The daily Nebraskan. ([Lincoln, Neb.) 1901-current, February 28, 1974, Image 5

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CHOOSE COMPONENTS.
You have the opportunity to choose your turntable, control section, amplifier and speakers. The ones
that are best for you. In prepackaged systems, all of those things are chosen by the manufacturer on
the basis of what's best for him. Each manufacturer has his strengths ... and weaknesses. By doing your
own choosing, and taking advantage of an attractive system price, you can get the sound you want for
less than the sound you might have to "settle for" in a compact or console.
KNOW THYSELF.
What do you want a music system for? If you're really into hard rock FM, concentrate on a receiver and
speakers that are large enough to blow your mind without doing the same to your budget. If, on the
other hand, you concentrate on your own records and rarely listen to radio, the turntable arid cartridge
become extremely important. Analyze your listening tastes - and then disregard glittering extras that
you may never use anyway.
KNOW THY BUDGET.
Have a good idea of how much you want to spend. In stereo components, a reasonable range these days
is from a little above $209 to about $650. Below $200, unless the system is for a very small space (like a
car) there isn't enough sound to be truly high fidelity. Hi-fi means "sounds like the real thing." Between
$200 and $650 there are a variety of possibilities, each truly high fidelity, and offering extras and great
er power to fill large rooms with sound as the price increases. Above $650, music systems have refine
ments of special interest to the audio enthusiast whose budget allows him to indulge in absolute perfection.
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WHAT TO LOOK FOR.
The speaker is the most important part of the system because different models show the greatest sound
variation of any part of the system. You should listen for (1) good deep bass (not boomy!), (2) well
spread-out highs, (3) properly proportioned tonal response (good reproduction of all notes), (4) clean
transient response, (5) efficiency (how loud the speakers sound for a given electrical input). The latter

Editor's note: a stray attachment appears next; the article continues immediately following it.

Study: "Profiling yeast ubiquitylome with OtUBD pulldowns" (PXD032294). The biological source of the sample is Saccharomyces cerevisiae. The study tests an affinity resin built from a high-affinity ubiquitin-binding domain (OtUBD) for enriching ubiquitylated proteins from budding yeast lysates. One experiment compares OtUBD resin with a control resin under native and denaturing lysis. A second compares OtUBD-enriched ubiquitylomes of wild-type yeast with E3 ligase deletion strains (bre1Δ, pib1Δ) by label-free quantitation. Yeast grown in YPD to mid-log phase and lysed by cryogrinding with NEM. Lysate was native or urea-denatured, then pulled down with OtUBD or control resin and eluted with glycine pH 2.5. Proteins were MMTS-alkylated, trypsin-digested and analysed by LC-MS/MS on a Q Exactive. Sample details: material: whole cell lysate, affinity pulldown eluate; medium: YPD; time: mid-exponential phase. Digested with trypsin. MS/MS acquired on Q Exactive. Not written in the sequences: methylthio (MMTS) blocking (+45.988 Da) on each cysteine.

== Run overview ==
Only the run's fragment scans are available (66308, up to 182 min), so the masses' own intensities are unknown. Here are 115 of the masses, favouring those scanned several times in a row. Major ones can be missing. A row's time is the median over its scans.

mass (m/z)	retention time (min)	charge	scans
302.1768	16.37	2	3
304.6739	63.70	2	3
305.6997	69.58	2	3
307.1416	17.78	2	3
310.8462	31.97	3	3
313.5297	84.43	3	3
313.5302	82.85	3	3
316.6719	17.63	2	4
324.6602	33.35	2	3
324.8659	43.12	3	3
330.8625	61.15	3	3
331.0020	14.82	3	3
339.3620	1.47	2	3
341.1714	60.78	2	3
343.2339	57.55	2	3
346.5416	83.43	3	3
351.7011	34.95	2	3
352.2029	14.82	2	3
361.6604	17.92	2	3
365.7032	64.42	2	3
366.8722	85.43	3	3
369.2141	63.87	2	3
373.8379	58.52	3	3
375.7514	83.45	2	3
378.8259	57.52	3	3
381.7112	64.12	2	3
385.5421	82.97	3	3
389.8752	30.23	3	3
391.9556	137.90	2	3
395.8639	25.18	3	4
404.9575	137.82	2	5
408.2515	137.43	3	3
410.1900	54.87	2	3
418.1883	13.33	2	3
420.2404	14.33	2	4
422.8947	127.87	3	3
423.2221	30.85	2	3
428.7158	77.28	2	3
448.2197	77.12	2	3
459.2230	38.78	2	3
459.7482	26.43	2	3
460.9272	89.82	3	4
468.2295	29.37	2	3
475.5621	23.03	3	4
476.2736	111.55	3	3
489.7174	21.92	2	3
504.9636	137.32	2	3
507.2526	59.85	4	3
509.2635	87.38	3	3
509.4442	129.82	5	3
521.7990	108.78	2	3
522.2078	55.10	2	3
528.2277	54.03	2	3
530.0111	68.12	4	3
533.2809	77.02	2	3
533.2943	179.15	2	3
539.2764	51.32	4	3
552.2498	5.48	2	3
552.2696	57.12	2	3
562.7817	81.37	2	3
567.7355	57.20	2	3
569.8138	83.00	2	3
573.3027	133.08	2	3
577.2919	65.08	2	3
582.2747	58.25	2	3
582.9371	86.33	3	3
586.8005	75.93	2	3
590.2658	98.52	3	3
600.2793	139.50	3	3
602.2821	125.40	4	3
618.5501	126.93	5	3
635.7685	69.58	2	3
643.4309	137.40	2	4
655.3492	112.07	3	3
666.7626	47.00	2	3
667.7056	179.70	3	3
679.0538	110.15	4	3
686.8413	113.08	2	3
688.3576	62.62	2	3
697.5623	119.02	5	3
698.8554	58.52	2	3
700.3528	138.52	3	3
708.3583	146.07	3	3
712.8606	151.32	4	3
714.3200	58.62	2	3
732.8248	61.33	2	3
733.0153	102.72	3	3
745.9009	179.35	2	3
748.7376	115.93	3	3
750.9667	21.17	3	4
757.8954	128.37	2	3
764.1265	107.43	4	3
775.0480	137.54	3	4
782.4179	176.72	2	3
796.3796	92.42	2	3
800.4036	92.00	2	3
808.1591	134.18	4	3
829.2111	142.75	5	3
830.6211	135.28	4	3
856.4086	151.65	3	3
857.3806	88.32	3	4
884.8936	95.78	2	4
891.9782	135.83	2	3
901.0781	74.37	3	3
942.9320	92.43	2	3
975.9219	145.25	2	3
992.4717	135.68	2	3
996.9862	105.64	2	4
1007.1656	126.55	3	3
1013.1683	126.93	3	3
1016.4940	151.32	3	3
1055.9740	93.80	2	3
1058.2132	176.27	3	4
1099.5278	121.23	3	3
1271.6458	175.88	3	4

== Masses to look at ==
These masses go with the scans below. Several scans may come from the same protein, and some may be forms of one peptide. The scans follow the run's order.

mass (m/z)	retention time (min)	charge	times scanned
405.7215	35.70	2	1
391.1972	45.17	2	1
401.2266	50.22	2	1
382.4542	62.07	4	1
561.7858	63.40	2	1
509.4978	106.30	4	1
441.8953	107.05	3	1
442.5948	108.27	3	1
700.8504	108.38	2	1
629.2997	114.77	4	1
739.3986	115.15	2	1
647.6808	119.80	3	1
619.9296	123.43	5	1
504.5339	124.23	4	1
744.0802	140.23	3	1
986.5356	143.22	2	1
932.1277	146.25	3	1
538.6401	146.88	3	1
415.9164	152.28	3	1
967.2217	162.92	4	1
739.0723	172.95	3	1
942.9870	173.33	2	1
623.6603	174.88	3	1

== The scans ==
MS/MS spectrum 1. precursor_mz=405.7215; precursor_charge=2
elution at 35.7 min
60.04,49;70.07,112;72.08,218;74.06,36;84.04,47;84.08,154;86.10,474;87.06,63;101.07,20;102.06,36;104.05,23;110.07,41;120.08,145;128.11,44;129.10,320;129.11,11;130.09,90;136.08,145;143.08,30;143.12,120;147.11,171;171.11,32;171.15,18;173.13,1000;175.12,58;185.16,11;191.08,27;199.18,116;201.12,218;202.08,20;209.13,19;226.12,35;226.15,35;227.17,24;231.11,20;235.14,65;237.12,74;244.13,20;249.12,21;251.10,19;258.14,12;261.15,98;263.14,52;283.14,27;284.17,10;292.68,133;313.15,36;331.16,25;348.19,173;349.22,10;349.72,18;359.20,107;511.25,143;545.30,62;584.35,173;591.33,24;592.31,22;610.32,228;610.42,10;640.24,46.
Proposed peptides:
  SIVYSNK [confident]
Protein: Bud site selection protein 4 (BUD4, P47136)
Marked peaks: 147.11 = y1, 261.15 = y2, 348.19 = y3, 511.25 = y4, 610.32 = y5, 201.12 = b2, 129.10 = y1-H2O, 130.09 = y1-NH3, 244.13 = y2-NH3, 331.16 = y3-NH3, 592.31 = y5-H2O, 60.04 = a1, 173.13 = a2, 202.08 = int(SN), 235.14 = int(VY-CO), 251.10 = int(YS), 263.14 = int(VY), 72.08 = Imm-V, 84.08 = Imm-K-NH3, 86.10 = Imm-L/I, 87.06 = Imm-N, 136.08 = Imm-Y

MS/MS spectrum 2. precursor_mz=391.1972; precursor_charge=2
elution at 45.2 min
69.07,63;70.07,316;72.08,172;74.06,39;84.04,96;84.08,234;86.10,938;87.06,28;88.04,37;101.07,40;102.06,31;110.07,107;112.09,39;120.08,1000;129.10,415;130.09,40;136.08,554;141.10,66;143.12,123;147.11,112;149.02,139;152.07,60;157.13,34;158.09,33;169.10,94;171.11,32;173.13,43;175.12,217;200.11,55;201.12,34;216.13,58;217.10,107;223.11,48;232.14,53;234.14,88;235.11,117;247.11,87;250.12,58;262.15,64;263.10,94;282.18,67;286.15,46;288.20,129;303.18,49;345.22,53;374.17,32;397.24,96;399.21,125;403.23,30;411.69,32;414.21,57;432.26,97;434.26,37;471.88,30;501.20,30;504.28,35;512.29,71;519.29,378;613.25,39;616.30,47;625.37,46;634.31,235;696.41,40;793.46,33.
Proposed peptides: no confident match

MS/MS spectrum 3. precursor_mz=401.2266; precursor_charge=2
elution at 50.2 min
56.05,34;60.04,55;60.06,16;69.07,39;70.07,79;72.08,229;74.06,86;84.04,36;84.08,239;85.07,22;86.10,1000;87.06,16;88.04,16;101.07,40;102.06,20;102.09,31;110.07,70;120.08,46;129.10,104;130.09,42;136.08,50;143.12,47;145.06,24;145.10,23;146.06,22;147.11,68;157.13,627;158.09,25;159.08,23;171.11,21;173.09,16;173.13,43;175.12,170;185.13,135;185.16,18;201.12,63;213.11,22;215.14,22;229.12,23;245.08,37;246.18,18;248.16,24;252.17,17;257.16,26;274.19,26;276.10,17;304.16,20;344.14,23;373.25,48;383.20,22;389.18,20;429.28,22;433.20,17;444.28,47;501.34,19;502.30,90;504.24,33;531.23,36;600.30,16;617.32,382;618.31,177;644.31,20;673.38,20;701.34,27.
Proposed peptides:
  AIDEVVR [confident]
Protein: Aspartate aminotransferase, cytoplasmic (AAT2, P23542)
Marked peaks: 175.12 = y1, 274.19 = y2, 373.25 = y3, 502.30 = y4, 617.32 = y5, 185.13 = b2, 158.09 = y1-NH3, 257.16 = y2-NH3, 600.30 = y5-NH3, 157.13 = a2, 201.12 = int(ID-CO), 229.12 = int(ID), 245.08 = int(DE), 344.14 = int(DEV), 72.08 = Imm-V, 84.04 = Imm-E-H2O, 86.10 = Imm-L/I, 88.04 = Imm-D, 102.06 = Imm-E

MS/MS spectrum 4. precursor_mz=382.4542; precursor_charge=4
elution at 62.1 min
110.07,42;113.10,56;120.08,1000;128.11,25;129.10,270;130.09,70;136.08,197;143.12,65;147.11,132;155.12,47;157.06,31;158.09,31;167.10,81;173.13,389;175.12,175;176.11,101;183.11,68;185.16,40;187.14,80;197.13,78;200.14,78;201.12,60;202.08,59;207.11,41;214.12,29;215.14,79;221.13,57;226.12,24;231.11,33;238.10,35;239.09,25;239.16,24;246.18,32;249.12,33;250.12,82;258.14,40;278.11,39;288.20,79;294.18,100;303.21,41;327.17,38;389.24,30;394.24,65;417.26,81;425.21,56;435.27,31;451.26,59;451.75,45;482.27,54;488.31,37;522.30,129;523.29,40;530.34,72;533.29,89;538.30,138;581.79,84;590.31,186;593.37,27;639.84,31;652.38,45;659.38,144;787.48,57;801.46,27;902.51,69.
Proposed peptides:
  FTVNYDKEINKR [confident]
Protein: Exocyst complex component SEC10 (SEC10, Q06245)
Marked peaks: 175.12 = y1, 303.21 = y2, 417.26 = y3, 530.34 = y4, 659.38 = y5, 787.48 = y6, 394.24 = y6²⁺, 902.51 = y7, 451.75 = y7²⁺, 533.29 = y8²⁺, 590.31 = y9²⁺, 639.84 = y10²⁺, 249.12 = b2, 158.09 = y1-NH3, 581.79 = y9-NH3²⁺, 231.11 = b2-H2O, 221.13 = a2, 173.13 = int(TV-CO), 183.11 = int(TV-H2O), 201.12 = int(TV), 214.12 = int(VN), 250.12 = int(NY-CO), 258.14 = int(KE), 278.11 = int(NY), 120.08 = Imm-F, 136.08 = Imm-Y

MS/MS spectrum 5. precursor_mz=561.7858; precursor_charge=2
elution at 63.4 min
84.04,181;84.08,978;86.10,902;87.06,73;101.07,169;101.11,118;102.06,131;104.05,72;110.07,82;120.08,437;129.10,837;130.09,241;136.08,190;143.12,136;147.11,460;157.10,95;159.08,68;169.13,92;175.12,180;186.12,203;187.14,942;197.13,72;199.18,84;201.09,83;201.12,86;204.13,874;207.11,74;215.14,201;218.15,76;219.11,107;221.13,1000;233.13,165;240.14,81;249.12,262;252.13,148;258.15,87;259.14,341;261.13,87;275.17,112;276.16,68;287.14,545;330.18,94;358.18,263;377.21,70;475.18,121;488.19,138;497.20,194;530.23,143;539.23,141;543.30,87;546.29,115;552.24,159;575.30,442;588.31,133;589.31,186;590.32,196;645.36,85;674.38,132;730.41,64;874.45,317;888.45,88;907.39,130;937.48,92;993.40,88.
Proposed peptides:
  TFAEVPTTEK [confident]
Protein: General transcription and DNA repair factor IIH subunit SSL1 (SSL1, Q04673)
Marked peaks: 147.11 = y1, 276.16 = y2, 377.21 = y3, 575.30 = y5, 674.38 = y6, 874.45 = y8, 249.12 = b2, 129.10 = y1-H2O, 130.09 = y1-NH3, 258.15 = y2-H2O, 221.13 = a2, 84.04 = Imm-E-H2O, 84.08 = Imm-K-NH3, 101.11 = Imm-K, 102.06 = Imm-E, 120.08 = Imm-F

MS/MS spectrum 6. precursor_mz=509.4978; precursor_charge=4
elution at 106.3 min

determines how much power will be needed in your next choice the control section. ,
The preferred type of control section is the receiver - a single instrument containing an AMFM stereo
tuner and an amplifier for increasing the power of tuner or phono signals to the level necessary to drive
the speakers. With your room size, proximity to FM stations and your choice of, speakers in mipd.Jock at
the receivers for (1) power; (2) FM performance, (3) control versatility. The first two are usually specified
by the manufacturer and confirmed by trade publications and our own testing. When comparing two units
be sure that each is specified in comparable terms.
The record player or tape deck plugs into the receiver and provides an alternats music source. !f you're
choosing a record player, be sure to note (1) does it play multiple records or single only, (2) does it run
at unwavering speed, (3) does it track your records lightly, (4) is it quiet, (5) is the phono cartridge ap
propriate for low record wear and good sound in the player. Tape players (and recorders) are becoming
more end more popular. You can choose among convenient cassette and 8-track formats and the most
versatile open reel types. Because both record and tape players combine mechanical and electronic parts,
be sure to rats reliability as a most important factor.
WHERE TO LOOK.
There are a number of stereo shops in Lincoln. We suggest you check at least three of them when
you're shopping - including Stereo Studio, of course! Check price, performance and service. Some
body wil! always have en extra low price, but if there is little or no guarantee of the equipment,
that's no bargain. Likewise, the service behind the guarantee is part of a deal. The more extensive
and immediate it is, the more it is worth. We believe that, once you've had a chance to compare,
you'll wind up back at Stereo Studio.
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SMS-1016.
It would be virtually impossible to approximate the performance of the
Soperscope SMS-101c in separate components for its low price of SI 93.35,
That's why, for the starter in stereo, we've selected this Superscope compact.
The SMS-1016 has & high-performance FET tuner, AM and FM, full black
out illuminated slide dial, Quadrephase circuitry for four-channel hookup,
tuning strength meter, headphone jack and tape monitor. The amplifier
section delivers 10 watts continuous (RMS power, both channels driven in
to an 8 ohm load.
Perched atop the electronics section, in s convenient space-saving ar
rangement is a full-size 3-speed BCR changer with cueing lever and hinged
detachable dust cover. The speakers are extended-rarcs Superscope S-16's.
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